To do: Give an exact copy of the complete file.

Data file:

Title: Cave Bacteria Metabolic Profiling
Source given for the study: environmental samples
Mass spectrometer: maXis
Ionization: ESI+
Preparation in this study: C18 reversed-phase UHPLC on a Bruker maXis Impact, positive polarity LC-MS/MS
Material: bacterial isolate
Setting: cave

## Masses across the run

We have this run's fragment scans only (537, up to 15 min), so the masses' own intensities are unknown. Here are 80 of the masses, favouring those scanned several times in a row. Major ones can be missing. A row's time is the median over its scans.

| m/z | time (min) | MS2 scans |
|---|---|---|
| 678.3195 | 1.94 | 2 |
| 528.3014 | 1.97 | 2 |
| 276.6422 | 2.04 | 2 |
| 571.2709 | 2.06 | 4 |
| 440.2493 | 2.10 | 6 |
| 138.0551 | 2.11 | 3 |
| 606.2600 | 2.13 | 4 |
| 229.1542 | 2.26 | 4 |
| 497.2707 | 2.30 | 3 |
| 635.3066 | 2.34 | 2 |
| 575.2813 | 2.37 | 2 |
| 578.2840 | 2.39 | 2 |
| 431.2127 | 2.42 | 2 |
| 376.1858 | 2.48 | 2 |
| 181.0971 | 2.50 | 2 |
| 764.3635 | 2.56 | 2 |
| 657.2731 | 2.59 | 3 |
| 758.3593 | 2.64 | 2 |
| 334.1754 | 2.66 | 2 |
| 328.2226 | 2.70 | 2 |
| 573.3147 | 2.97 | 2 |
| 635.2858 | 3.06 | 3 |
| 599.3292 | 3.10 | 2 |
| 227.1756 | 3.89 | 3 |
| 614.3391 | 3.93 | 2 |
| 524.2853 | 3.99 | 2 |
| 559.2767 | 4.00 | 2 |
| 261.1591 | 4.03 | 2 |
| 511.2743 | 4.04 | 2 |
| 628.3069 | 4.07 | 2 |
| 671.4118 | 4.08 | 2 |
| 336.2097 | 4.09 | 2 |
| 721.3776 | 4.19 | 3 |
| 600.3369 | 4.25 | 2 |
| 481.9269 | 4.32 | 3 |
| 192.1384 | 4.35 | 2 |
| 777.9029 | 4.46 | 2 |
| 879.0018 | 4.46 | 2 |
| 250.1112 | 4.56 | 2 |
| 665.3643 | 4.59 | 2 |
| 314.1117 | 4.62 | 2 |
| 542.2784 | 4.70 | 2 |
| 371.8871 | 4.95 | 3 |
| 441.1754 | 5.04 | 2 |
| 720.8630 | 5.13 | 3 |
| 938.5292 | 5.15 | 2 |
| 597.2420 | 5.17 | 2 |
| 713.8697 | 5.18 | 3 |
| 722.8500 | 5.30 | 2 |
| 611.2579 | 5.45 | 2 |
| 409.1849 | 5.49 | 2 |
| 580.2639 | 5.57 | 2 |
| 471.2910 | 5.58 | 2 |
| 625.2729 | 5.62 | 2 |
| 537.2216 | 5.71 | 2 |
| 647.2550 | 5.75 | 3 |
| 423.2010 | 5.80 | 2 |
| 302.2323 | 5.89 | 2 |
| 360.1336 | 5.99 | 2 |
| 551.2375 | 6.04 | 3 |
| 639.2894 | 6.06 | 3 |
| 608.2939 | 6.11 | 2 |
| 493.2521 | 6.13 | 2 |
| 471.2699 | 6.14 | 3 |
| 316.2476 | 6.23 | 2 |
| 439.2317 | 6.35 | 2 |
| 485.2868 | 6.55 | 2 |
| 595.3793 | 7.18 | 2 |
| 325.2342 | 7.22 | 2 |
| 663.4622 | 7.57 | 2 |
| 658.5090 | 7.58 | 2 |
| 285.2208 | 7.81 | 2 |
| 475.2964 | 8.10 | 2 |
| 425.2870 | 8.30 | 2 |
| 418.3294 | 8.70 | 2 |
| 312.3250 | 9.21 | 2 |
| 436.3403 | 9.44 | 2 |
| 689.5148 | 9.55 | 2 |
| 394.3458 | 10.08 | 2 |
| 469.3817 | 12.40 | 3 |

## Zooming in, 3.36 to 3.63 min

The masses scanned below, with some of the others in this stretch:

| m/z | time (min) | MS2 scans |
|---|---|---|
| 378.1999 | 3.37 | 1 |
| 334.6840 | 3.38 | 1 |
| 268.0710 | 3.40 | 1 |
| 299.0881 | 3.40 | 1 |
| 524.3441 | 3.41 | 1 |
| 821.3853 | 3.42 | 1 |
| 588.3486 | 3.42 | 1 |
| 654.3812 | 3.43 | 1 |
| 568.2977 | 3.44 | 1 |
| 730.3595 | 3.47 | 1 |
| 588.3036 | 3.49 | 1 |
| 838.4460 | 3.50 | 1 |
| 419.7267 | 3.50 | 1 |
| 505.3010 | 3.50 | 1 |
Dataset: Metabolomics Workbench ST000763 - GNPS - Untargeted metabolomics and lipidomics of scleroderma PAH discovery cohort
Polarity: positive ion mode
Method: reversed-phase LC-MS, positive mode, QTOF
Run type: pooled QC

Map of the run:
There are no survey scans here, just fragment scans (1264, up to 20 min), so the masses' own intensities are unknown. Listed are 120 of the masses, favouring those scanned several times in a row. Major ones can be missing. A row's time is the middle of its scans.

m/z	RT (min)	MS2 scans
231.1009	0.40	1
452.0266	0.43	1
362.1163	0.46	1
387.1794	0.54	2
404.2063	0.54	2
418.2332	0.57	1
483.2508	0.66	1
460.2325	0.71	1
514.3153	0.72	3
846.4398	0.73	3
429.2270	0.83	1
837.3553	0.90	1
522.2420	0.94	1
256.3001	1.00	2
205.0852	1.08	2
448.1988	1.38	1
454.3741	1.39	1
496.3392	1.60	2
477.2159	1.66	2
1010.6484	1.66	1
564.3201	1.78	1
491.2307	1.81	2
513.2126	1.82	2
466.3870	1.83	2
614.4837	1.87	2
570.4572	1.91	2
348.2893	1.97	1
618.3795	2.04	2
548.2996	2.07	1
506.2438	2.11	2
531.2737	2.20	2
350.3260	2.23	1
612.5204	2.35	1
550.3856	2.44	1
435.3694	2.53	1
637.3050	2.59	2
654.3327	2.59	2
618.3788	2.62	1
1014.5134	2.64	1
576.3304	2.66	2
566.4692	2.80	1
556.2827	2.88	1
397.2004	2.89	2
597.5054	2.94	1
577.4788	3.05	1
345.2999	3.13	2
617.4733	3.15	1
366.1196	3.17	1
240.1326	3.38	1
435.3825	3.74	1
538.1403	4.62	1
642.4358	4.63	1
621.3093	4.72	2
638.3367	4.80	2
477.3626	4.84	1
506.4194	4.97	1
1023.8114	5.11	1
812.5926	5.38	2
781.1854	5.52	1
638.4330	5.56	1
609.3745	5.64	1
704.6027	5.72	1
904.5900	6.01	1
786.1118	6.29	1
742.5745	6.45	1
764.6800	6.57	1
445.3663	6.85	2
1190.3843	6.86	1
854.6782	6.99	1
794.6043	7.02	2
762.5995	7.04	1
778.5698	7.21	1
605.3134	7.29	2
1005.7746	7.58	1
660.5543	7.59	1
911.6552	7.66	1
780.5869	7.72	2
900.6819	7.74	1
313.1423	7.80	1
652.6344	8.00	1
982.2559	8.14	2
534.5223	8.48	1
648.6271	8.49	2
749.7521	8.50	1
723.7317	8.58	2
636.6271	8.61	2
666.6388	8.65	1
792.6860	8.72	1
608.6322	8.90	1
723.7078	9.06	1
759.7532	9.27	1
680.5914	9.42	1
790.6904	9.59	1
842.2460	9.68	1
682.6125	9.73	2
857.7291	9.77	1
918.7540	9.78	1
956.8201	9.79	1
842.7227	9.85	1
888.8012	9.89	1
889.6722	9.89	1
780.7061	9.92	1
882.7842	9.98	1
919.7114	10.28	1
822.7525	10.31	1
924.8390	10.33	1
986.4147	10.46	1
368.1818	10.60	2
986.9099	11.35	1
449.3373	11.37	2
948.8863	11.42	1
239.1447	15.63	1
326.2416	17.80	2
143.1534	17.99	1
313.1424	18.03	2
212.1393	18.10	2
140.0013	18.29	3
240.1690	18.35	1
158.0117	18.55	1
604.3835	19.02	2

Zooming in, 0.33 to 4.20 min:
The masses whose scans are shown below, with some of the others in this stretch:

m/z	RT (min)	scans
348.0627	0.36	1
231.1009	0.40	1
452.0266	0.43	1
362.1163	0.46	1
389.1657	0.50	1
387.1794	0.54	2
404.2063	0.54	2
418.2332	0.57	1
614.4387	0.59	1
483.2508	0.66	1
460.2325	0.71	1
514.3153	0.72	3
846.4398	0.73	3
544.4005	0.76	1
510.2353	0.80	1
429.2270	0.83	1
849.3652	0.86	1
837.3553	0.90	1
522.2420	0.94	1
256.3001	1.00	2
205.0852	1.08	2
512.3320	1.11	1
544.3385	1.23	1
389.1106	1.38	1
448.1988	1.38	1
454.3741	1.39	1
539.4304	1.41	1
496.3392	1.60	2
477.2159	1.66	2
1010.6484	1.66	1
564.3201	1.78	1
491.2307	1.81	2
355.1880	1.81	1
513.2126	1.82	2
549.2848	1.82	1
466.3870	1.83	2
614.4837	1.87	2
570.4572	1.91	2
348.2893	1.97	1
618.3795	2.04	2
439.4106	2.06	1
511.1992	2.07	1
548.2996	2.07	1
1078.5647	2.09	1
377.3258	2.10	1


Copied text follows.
Title: Cave Bacteria Metabolic Profiling
Source given for the study: environmental samples
Mass spectrometer: maXis
Ionization: ESI+
Preparation in this study: C18 reversed-phase UHPLC on a Bruker maXis Impact, positive polarity LC-MS/MS
Material: bacterial isolate
Setting: cave

## Masses across the run

We have this run's fragment scans only (537, up to 15 min), so the masses' own intensities are unknown. Here are 80 of the masses, favouring those scanned several times in a row. Major ones can be missing. A row's time is the median over its scans.

| m/z | time (min) | MS2 scans |
|---|---|---|
| 678.3195 | 1.94 | 2 |
| 528.3014 | 1.97 | 2 |
| 276.6422 | 2.04 | 2 |
| 571.2709 | 2.06 | 4 |
| 440.2493 | 2.10 | 6 |
| 138.0551 | 2.11 | 3 |
| 606.2600 | 2.13 | 4 |
| 229.1542 | 2.26 | 4 |
| 497.2707 | 2.30 | 3 |
| 635.3066 | 2.34 | 2 |
| 575.2813 | 2.37 | 2 |
| 578.2840 | 2.39 | 2 |
| 431.2127 | 2.42 | 2 |
| 376.1858 | 2.48 | 2 |
| 181.0971 | 2.50 | 2 |
| 764.3635 | 2.56 | 2 |
| 657.2731 | 2.59 | 3 |
| 758.3593 | 2.64 | 2 |
| 334.1754 | 2.66 | 2 |
| 328.2226 | 2.70 | 2 |
| 573.3147 | 2.97 | 2 |
| 635.2858 | 3.06 | 3 |
| 599.3292 | 3.10 | 2 |
| 227.1756 | 3.89 | 3 |
| 614.3391 | 3.93 | 2 |
| 524.2853 | 3.99 | 2 |
| 559.2767 | 4.00 | 2 |
| 261.1591 | 4.03 | 2 |
| 511.2743 | 4.04 | 2 |
| 628.3069 | 4.07 | 2 |
| 671.4118 | 4.08 | 2 |
| 336.2097 | 4.09 | 2 |
| 721.3776 | 4.19 | 3 |
| 600.3369 | 4.25 | 2 |
| 481.9269 | 4.32 | 3 |
| 192.1384 | 4.35 | 2 |
| 777.9029 | 4.46 | 2 |
| 879.0018 | 4.46 | 2 |
| 250.1112 | 4.56 | 2 |
| 665.3643 | 4.59 | 2 |
| 314.1117 | 4.62 | 2 |
| 542.2784 | 4.70 | 2 |
| 371.8871 | 4.95 | 3 |
| 441.1754 | 5.04 | 2 |
| 720.8630 | 5.13 | 3 |
| 938.5292 | 5.15 | 2 |
| 597.2420 | 5.17 | 2 |
| 713.8697 | 5.18 | 3 |
| 722.8500 | 5.30 | 2 |
| 611.2579 | 5.45 | 2 |
| 409.1849 | 5.49 | 2 |
| 580.2639 | 5.57 | 2 |
| 471.2910 | 5.58 | 2 |
| 625.2729 | 5.62 | 2 |
| 537.2216 | 5.71 | 2 |
| 647.2550 | 5.75 | 3 |
| 423.2010 | 5.80 | 2 |
| 302.2323 | 5.89 | 2 |
| 360.1336 | 5.99 | 2 |
| 551.2375 | 6.04 | 3 |
| 639.2894 | 6.06 | 3 |
| 608.2939 | 6.11 | 2 |
| 493.2521 | 6.13 | 2 |
| 471.2699 | 6.14 | 3 |
| 316.2476 | 6.23 | 2 |
| 439.2317 | 6.35 | 2 |
| 485.2868 | 6.55 | 2 |
| 595.3793 | 7.18 | 2 |
| 325.2342 | 7.22 | 2 |
| 663.4622 | 7.57 | 2 |
| 658.5090 | 7.58 | 2 |
| 285.2208 | 7.81 | 2 |
| 475.2964 | 8.10 | 2 |
| 425.2870 | 8.30 | 2 |
| 418.3294 | 8.70 | 2 |
| 312.3250 | 9.21 | 2 |
| 436.3403 | 9.44 | 2 |
| 689.5148 | 9.55 | 2 |
| 394.3458 | 10.08 | 2 |
| 469.3817 | 12.40 | 3 |

## Zooming in, 3.36 to 3.63 min

The masses scanned below, with some of the others in this stretch:

| m/z | time (min) | MS2 scans |
|---|---|---|
| 378.1999 | 3.37 | 1 |
| 334.6840 | 3.38 | 1 |
| 268.0710 | 3.40 | 1 |
| 299.0881 | 3.40 | 1 |
| 524.3441 | 3.41 | 1 |
| 821.3853 | 3.42 | 1 |
| 588.3486 | 3.42 | 1 |
| 654.3812 | 3.43 | 1 |
| 568.2977 | 3.44 | 1 |
| 730.3595 | 3.47 | 1 |
| 588.3036 | 3.49 | 1 |
| 838.4460 | 3.50 | 1 |
| 419.7267 | 3.50 | 1 |
| 505.3010 | 3.50 | 1 |
Dataset: Metabolomics Workbench ST000763 - GNPS - Untargeted metabolomics and lipidomics of scleroderma PAH discovery cohort
Polarity: positive ion mode
Method: reversed-phase LC-MS, positive mode, QTOF
Run type: pooled QC

Map of the run:
There are no survey scans here, just fragment scans (1264, up to 20 min), so the masses' own intensities are unknown. Listed are 120 of the masses, favouring those scanned several times in a row. Major ones can be missing. A row's time is the middle of its scans.

m/z	RT (min)	MS2 scans
231.1009	0.40	1
452.0266	0.43	1
362.1163	0.46	1
387.1794	0.54	2
404.2063	0.54	2
418.2332	0.57	1
483.2508	0.66	1
460.2325	0.71	1
514.3153	0.72	3
846.4398	0.73	3
429.2270	0.83	1
837.3553	0.90	1
522.2420	0.94	1
256.3001	1.00	2
205.0852	1.08	2
448.1988	1.38	1
454.3741	1.39	1
496.3392	1.60	2
477.2159	1.66	2
1010.6484	1.66	1
564.3201	1.78	1
491.2307	1.81	2
513.2126	1.82	2
466.3870	1.83	2
614.4837	1.87	2
570.4572	1.91	2
348.2893	1.97	1
618.3795	2.04	2
548.2996	2.07	1
506.2438	2.11	2
531.2737	2.20	2
350.3260	2.23	1
612.5204	2.35	1
550.3856	2.44	1
435.3694	2.53	1
637.3050	2.59	2
654.3327	2.59	2
618.3788	2.62	1
1014.5134	2.64	1
576.3304	2.66	2
566.4692	2.80	1
556.2827	2.88	1
397.2004	2.89	2
597.5054	2.94	1
577.4788	3.05	1
345.2999	3.13	2
617.4733	3.15	1
366.1196	3.17	1
240.1326	3.38	1
435.3825	3.74	1
538.1403	4.62	1
642.4358	4.63	1
621.3093	4.72	2
638.3367	4.80	2
477.3626	4.84	1
506.4194	4.97	1
1023.8114	5.11	1
812.5926	5.38	2
781.1854	5.52	1
638.4330	5.56	1
609.3745	5.64	1
704.6027	5.72	1
904.5900	6.01	1
786.1118	6.29	1
742.5745	6.45	1
764.6800	6.57	1
445.3663	6.85	2
1190.3843	6.86	1
854.6782	6.99	1
794.6043	7.02	2
762.5995	7.04	1
778.5698	7.21	1
605.3134	7.29	2
1005.7746	7.58	1
660.5543	7.59	1
911.6552	7.66	1
780.5869	7.72	2
900.6819	7.74	1
313.1423	7.80	1
652.6344	8.00	1
982.2559	8.14	2
534.5223	8.48	1
648.6271	8.49	2
749.7521	8.50	1
723.7317	8.58	2
636.6271	8.61	2
666.6388	8.65	1
792.6860	8.72	1
608.6322	8.90	1
723.7078	9.06	1
759.7532	9.27	1
680.5914	9.42	1
790.6904	9.59	1
842.2460	9.68	1
682.6125	9.73	2
857.7291	9.77	1
918.7540	9.78	1
956.8201	9.79	1
842.7227	9.85	1
888.8012	9.89	1
889.6722	9.89	1
780.7061	9.92	1
882.7842	9.98	1
919.7114	10.28	1
822.7525	10.31	1
924.8390	10.33	1
986.4147	10.46	1
368.1818	10.60	2
986.9099	11.35	1
449.3373	11.37	2
948.8863	11.42	1
239.1447	15.63	1
326.2416	17.80	2
143.1534	17.99	1
313.1424	18.03	2
212.1393	18.10	2
140.0013	18.29	3
240.1690	18.35	1
158.0117	18.55	1
604.3835	19.02	2

Zooming in, 0.33 to 4.20 min:
The masses whose scans are shown below, with some of the others in this stretch:

m/z	RT (min)	scans
348.0627	0.36	1
231.1009	0.40	1
452.0266	0.43	1
362.1163	0.46	1
389.1657	0.50	1
387.1794	0.54	2
404.2063	0.54	2
418.2332	0.57	1
614.4387	0.59	1
483.2508	0.66	1
460.2325	0.71	1
514.3153	0.72	3
846.4398	0.73	3
544.4005	0.76	1
510.2353	0.80	1
429.2270	0.83	1
849.3652	0.86	1
837.3553	0.90	1
522.2420	0.94	1
256.3001	1.00	2
205.0852	1.08	2
512.3320	1.11	1
544.3385	1.23	1
389.1106	1.38	1
448.1988	1.38	1
454.3741	1.39	1
539.4304	1.41	1
496.3392	1.60	2
477.2159	1.66	2
1010.6484	1.66	1
564.3201	1.78	1
491.2307	1.81	2
355.1880	1.81	1
513.2126	1.82	2
549.2848	1.82	1
466.3870	1.83	2
614.4837	1.87	2
570.4572	1.91	2
348.2893	1.97	1
618.3795	2.04	2
439.4106	2.06	1
511.1992	2.07	1
548.2996	2.07	1
1078.5647	2.09	1
377.3258	2.10	1